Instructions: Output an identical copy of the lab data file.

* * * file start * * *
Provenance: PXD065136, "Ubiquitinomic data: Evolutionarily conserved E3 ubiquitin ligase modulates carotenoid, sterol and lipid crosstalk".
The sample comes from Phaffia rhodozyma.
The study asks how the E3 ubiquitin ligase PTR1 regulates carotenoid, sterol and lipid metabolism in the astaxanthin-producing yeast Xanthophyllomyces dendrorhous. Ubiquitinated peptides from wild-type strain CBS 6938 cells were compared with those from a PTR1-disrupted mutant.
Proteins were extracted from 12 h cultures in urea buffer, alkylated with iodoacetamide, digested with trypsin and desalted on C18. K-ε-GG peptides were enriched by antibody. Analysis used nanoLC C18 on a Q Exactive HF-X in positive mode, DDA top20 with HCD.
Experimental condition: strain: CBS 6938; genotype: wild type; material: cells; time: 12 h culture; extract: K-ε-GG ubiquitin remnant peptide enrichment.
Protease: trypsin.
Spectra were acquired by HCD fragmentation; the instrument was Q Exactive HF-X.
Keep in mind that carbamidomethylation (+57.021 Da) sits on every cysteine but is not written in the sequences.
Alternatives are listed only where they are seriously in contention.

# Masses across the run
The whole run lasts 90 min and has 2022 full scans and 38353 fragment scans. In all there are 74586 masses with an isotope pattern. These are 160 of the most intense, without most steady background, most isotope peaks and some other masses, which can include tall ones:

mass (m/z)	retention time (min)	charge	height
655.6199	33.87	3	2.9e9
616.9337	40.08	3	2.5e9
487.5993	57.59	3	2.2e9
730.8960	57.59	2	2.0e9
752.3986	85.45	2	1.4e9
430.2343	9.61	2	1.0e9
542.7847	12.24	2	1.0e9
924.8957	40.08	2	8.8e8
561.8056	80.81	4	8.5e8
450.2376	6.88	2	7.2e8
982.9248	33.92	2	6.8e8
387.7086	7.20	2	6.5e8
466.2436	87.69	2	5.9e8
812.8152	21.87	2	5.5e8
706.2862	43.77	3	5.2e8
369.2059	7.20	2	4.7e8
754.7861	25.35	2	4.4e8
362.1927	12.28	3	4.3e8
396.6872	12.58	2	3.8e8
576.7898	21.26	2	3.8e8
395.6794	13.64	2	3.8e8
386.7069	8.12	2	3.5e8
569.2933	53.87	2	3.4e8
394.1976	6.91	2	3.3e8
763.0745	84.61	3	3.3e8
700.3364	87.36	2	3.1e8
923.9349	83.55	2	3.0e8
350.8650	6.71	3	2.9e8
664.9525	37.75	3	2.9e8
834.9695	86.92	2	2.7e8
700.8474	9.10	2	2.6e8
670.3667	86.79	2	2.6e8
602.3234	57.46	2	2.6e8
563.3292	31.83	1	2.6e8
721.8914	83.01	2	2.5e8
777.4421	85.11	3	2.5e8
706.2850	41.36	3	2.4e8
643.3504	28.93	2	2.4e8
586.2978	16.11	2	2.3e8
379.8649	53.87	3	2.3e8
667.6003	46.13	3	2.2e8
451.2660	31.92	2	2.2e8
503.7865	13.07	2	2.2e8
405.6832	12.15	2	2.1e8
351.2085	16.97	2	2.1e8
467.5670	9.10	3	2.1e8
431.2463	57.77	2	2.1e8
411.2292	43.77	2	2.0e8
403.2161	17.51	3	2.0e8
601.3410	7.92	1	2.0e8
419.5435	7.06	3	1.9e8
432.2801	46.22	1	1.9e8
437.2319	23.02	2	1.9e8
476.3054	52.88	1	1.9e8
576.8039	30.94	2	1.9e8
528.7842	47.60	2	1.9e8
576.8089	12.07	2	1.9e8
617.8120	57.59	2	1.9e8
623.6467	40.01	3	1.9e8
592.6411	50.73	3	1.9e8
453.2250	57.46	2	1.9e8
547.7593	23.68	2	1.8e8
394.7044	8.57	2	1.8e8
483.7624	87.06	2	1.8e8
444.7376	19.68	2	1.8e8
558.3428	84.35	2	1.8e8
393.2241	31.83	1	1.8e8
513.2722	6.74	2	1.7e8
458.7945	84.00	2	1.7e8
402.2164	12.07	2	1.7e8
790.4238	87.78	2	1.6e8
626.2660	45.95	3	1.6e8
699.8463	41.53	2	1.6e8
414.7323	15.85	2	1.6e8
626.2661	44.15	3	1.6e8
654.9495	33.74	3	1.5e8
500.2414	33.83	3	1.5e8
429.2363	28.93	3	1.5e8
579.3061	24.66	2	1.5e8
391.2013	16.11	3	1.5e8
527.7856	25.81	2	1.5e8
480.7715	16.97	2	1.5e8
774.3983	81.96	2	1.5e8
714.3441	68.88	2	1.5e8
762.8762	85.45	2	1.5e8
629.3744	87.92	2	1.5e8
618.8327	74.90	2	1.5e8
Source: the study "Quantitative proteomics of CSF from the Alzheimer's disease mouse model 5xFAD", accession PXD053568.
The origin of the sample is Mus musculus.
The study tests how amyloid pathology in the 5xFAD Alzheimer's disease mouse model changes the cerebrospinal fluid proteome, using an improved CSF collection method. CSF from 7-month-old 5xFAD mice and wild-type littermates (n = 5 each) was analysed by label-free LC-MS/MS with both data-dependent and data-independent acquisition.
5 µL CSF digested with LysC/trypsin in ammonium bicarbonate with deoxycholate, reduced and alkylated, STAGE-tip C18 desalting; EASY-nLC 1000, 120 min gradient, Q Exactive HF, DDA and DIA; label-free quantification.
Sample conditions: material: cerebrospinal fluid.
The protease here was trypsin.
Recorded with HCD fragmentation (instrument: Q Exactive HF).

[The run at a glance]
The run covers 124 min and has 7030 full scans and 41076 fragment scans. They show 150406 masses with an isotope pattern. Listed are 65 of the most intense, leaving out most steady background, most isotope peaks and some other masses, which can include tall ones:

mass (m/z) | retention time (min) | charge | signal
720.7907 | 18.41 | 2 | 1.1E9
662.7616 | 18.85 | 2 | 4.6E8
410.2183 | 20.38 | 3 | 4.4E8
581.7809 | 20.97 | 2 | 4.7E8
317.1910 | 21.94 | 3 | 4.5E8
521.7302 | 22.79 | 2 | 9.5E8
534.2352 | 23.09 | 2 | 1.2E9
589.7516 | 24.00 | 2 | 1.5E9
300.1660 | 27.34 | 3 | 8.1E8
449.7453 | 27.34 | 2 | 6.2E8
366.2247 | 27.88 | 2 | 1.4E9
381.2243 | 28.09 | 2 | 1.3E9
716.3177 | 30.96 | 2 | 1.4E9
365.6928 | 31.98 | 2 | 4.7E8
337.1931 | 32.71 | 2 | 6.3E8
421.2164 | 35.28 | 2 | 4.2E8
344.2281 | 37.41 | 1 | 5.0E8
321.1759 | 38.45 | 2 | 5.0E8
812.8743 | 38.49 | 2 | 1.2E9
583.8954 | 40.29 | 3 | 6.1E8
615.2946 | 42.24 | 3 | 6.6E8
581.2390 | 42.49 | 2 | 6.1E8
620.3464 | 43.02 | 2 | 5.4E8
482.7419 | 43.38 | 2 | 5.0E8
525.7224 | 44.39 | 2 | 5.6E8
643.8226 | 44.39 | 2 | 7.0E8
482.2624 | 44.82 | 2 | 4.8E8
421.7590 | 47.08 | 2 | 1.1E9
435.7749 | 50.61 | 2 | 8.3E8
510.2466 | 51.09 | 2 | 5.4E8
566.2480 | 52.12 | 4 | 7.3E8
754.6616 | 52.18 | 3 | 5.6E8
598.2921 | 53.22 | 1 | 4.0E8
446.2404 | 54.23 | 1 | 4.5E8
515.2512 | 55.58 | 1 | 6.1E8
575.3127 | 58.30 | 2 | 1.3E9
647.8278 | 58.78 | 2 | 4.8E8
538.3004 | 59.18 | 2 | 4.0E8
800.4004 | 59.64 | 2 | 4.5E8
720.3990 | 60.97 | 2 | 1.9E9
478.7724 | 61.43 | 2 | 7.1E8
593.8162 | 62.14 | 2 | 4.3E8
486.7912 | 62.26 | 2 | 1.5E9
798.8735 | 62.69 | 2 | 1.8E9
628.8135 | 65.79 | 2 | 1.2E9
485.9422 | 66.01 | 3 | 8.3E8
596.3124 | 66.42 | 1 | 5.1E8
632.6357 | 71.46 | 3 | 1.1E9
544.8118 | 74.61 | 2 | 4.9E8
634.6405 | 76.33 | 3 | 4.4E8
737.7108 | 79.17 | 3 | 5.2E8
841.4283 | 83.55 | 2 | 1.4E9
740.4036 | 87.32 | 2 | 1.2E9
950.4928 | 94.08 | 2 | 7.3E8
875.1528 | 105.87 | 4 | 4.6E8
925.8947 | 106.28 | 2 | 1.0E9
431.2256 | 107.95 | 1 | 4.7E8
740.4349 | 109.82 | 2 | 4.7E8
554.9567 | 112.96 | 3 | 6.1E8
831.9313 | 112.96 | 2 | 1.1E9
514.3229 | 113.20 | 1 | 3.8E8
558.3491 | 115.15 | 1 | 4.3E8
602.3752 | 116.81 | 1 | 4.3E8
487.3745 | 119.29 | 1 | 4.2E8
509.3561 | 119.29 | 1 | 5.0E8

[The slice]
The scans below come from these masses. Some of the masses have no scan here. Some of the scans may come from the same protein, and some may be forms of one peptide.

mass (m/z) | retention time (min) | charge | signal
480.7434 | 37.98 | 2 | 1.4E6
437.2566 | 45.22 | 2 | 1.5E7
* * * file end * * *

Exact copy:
Provenance: PXD065136, "Ubiquitinomic data: Evolutionarily conserved E3 ubiquitin ligase modulates carotenoid, sterol and lipid crosstalk".
The sample comes from Phaffia rhodozyma.
The study asks how the E3 ubiquitin ligase PTR1 regulates carotenoid, sterol and lipid metabolism in the astaxanthin-producing yeast Xanthophyllomyces dendrorhous. Ubiquitinated peptides from wild-type strain CBS 6938 cells were compared with those from a PTR1-disrupted mutant.
Proteins were extracted from 12 h cultures in urea buffer, alkylated with iodoacetamide, digested with trypsin and desalted on C18. K-ε-GG peptides were enriched by antibody. Analysis used nanoLC C18 on a Q Exactive HF-X in positive mode, DDA top20 with HCD.
Experimental condition: strain: CBS 6938; genotype: wild type; material: cells; time: 12 h culture; extract: K-ε-GG ubiquitin remnant peptide enrichment.
Protease: trypsin.
Spectra were acquired by HCD fragmentation; the instrument was Q Exactive HF-X.
Keep in mind that carbamidomethylation (+57.021 Da) sits on every cysteine but is not written in the sequences.
Alternatives are listed only where they are seriously in contention.

# Masses across the run
The whole run lasts 90 min and has 2022 full scans and 38353 fragment scans. In all there are 74586 masses with an isotope pattern. These are 160 of the most intense, without most steady background, most isotope peaks and some other masses, which can include tall ones:

mass (m/z)	retention time (min)	charge	height
655.6199	33.87	3	2.9e9
616.9337	40.08	3	2.5e9
487.5993	57.59	3	2.2e9
730.8960	57.59	2	2.0e9
752.3986	85.45	2	1.4e9
430.2343	9.61	2	1.0e9
542.7847	12.24	2	1.0e9
924.8957	40.08	2	8.8e8
561.8056	80.81	4	8.5e8
450.2376	6.88	2	7.2e8
982.9248	33.92	2	6.8e8
387.7086	7.20	2	6.5e8
466.2436	87.69	2	5.9e8
812.8152	21.87	2	5.5e8
706.2862	43.77	3	5.2e8
369.2059	7.20	2	4.7e8
754.7861	25.35	2	4.4e8
362.1927	12.28	3	4.3e8
396.6872	12.58	2	3.8e8
576.7898	21.26	2	3.8e8
395.6794	13.64	2	3.8e8
386.7069	8.12	2	3.5e8
569.2933	53.87	2	3.4e8
394.1976	6.91	2	3.3e8
763.0745	84.61	3	3.3e8
700.3364	87.36	2	3.1e8
923.9349	83.55	2	3.0e8
350.8650	6.71	3	2.9e8
664.9525	37.75	3	2.9e8
834.9695	86.92	2	2.7e8
700.8474	9.10	2	2.6e8
670.3667	86.79	2	2.6e8
602.3234	57.46	2	2.6e8
563.3292	31.83	1	2.6e8
721.8914	83.01	2	2.5e8
777.4421	85.11	3	2.5e8
706.2850	41.36	3	2.4e8
643.3504	28.93	2	2.4e8
586.2978	16.11	2	2.3e8
379.8649	53.87	3	2.3e8
667.6003	46.13	3	2.2e8
451.2660	31.92	2	2.2e8
503.7865	13.07	2	2.2e8
405.6832	12.15	2	2.1e8
351.2085	16.97	2	2.1e8
467.5670	9.10	3	2.1e8
431.2463	57.77	2	2.1e8
411.2292	43.77	2	2.0e8
403.2161	17.51	3	2.0e8
601.3410	7.92	1	2.0e8
419.5435	7.06	3	1.9e8
432.2801	46.22	1	1.9e8
437.2319	23.02	2	1.9e8
476.3054	52.88	1	1.9e8
576.8039	30.94	2	1.9e8
528.7842	47.60	2	1.9e8
576.8089	12.07	2	1.9e8
617.8120	57.59	2	1.9e8
623.6467	40.01	3	1.9e8
592.6411	50.73	3	1.9e8
453.2250	57.46	2	1.9e8
547.7593	23.68	2	1.8e8
394.7044	8.57	2	1.8e8
483.7624	87.06	2	1.8e8
444.7376	19.68	2	1.8e8
558.3428	84.35	2	1.8e8
393.2241	31.83	1	1.8e8
513.2722	6.74	2	1.7e8
458.7945	84.00	2	1.7e8
402.2164	12.07	2	1.7e8
790.4238	87.78	2	1.6e8
626.2660	45.95	3	1.6e8
699.8463	41.53	2	1.6e8
414.7323	15.85	2	1.6e8
626.2661	44.15	3	1.6e8
654.9495	33.74	3	1.5e8
500.2414	33.83	3	1.5e8
429.2363	28.93	3	1.5e8
579.3061	24.66	2	1.5e8
391.2013	16.11	3	1.5e8
527.7856	25.81	2	1.5e8
480.7715	16.97	2	1.5e8
774.3983	81.96	2	1.5e8
714.3441	68.88	2	1.5e8
762.8762	85.45	2	1.5e8
629.3744	87.92	2	1.5e8
618.8327	74.90	2	1.5e8
Source: the study "Quantitative proteomics of CSF from the Alzheimer's disease mouse model 5xFAD", accession PXD053568.
The origin of the sample is Mus musculus.
The study tests how amyloid pathology in the 5xFAD Alzheimer's disease mouse model changes the cerebrospinal fluid proteome, using an improved CSF collection method. CSF from 7-month-old 5xFAD mice and wild-type littermates (n = 5 each) was analysed by label-free LC-MS/MS with both data-dependent and data-independent acquisition.
5 µL CSF digested with LysC/trypsin in ammonium bicarbonate with deoxycholate, reduced and alkylated, STAGE-tip C18 desalting; EASY-nLC 1000, 120 min gradient, Q Exactive HF, DDA and DIA; label-free quantification.
Sample conditions: material: cerebrospinal fluid.
The protease here was trypsin.
Recorded with HCD fragmentation (instrument: Q Exactive HF).

[The run at a glance]
The run covers 124 min and has 7030 full scans and 41076 fragment scans. They show 150406 masses with an isotope pattern. Listed are 65 of the most intense, leaving out most steady background, most isotope peaks and some other masses, which can include tall ones:

mass (m/z) | retention time (min) | charge | signal
720.7907 | 18.41 | 2 | 1.1E9
662.7616 | 18.85 | 2 | 4.6E8
410.2183 | 20.38 | 3 | 4.4E8
581.7809 | 20.97 | 2 | 4.7E8
317.1910 | 21.94 | 3 | 4.5E8
521.7302 | 22.79 | 2 | 9.5E8
534.2352 | 23.09 | 2 | 1.2E9
589.7516 | 24.00 | 2 | 1.5E9
300.1660 | 27.34 | 3 | 8.1E8
449.7453 | 27.34 | 2 | 6.2E8
366.2247 | 27.88 | 2 | 1.4E9
381.2243 | 28.09 | 2 | 1.3E9
716.3177 | 30.96 | 2 | 1.4E9
365.6928 | 31.98 | 2 | 4.7E8
337.1931 | 32.71 | 2 | 6.3E8
421.2164 | 35.28 | 2 | 4.2E8
344.2281 | 37.41 | 1 | 5.0E8
321.1759 | 38.45 | 2 | 5.0E8
812.8743 | 38.49 | 2 | 1.2E9
583.8954 | 40.29 | 3 | 6.1E8
615.2946 | 42.24 | 3 | 6.6E8
581.2390 | 42.49 | 2 | 6.1E8
620.3464 | 43.02 | 2 | 5.4E8
482.7419 | 43.38 | 2 | 5.0E8
525.7224 | 44.39 | 2 | 5.6E8
643.8226 | 44.39 | 2 | 7.0E8
482.2624 | 44.82 | 2 | 4.8E8
421.7590 | 47.08 | 2 | 1.1E9
435.7749 | 50.61 | 2 | 8.3E8
510.2466 | 51.09 | 2 | 5.4E8
566.2480 | 52.12 | 4 | 7.3E8
754.6616 | 52.18 | 3 | 5.6E8
598.2921 | 53.22 | 1 | 4.0E8
446.2404 | 54.23 | 1 | 4.5E8
515.2512 | 55.58 | 1 | 6.1E8
575.3127 | 58.30 | 2 | 1.3E9
647.8278 | 58.78 | 2 | 4.8E8
538.3004 | 59.18 | 2 | 4.0E8
800.4004 | 59.64 | 2 | 4.5E8
720.3990 | 60.97 | 2 | 1.9E9
478.7724 | 61.43 | 2 | 7.1E8
593.8162 | 62.14 | 2 | 4.3E8
486.7912 | 62.26 | 2 | 1.5E9
798.8735 | 62.69 | 2 | 1.8E9
628.8135 | 65.79 | 2 | 1.2E9
485.9422 | 66.01 | 3 | 8.3E8
596.3124 | 66.42 | 1 | 5.1E8
632.6357 | 71.46 | 3 | 1.1E9
544.8118 | 74.61 | 2 | 4.9E8
634.6405 | 76.33 | 3 | 4.4E8
737.7108 | 79.17 | 3 | 5.2E8
841.4283 | 83.55 | 2 | 1.4E9
740.4036 | 87.32 | 2 | 1.2E9
950.4928 | 94.08 | 2 | 7.3E8
875.1528 | 105.87 | 4 | 4.6E8
925.8947 | 106.28 | 2 | 1.0E9
431.2256 | 107.95 | 1 | 4.7E8
740.4349 | 109.82 | 2 | 4.7E8
554.9567 | 112.96 | 3 | 6.1E8
831.9313 | 112.96 | 2 | 1.1E9
514.3229 | 113.20 | 1 | 3.8E8
558.3491 | 115.15 | 1 | 4.3E8
602.3752 | 116.81 | 1 | 4.3E8
487.3745 | 119.29 | 1 | 4.2E8
509.3561 | 119.29 | 1 | 5.0E8

[The slice]
The scans below come from these masses. Some of the masses have no scan here. Some of the scans may come from the same protein, and some may be forms of one peptide.

mass (m/z) | retention time (min) | charge | signal
480.7434 | 37.98 | 2 | 1.4E6
437.2566 | 45.22 | 2 | 1.5E7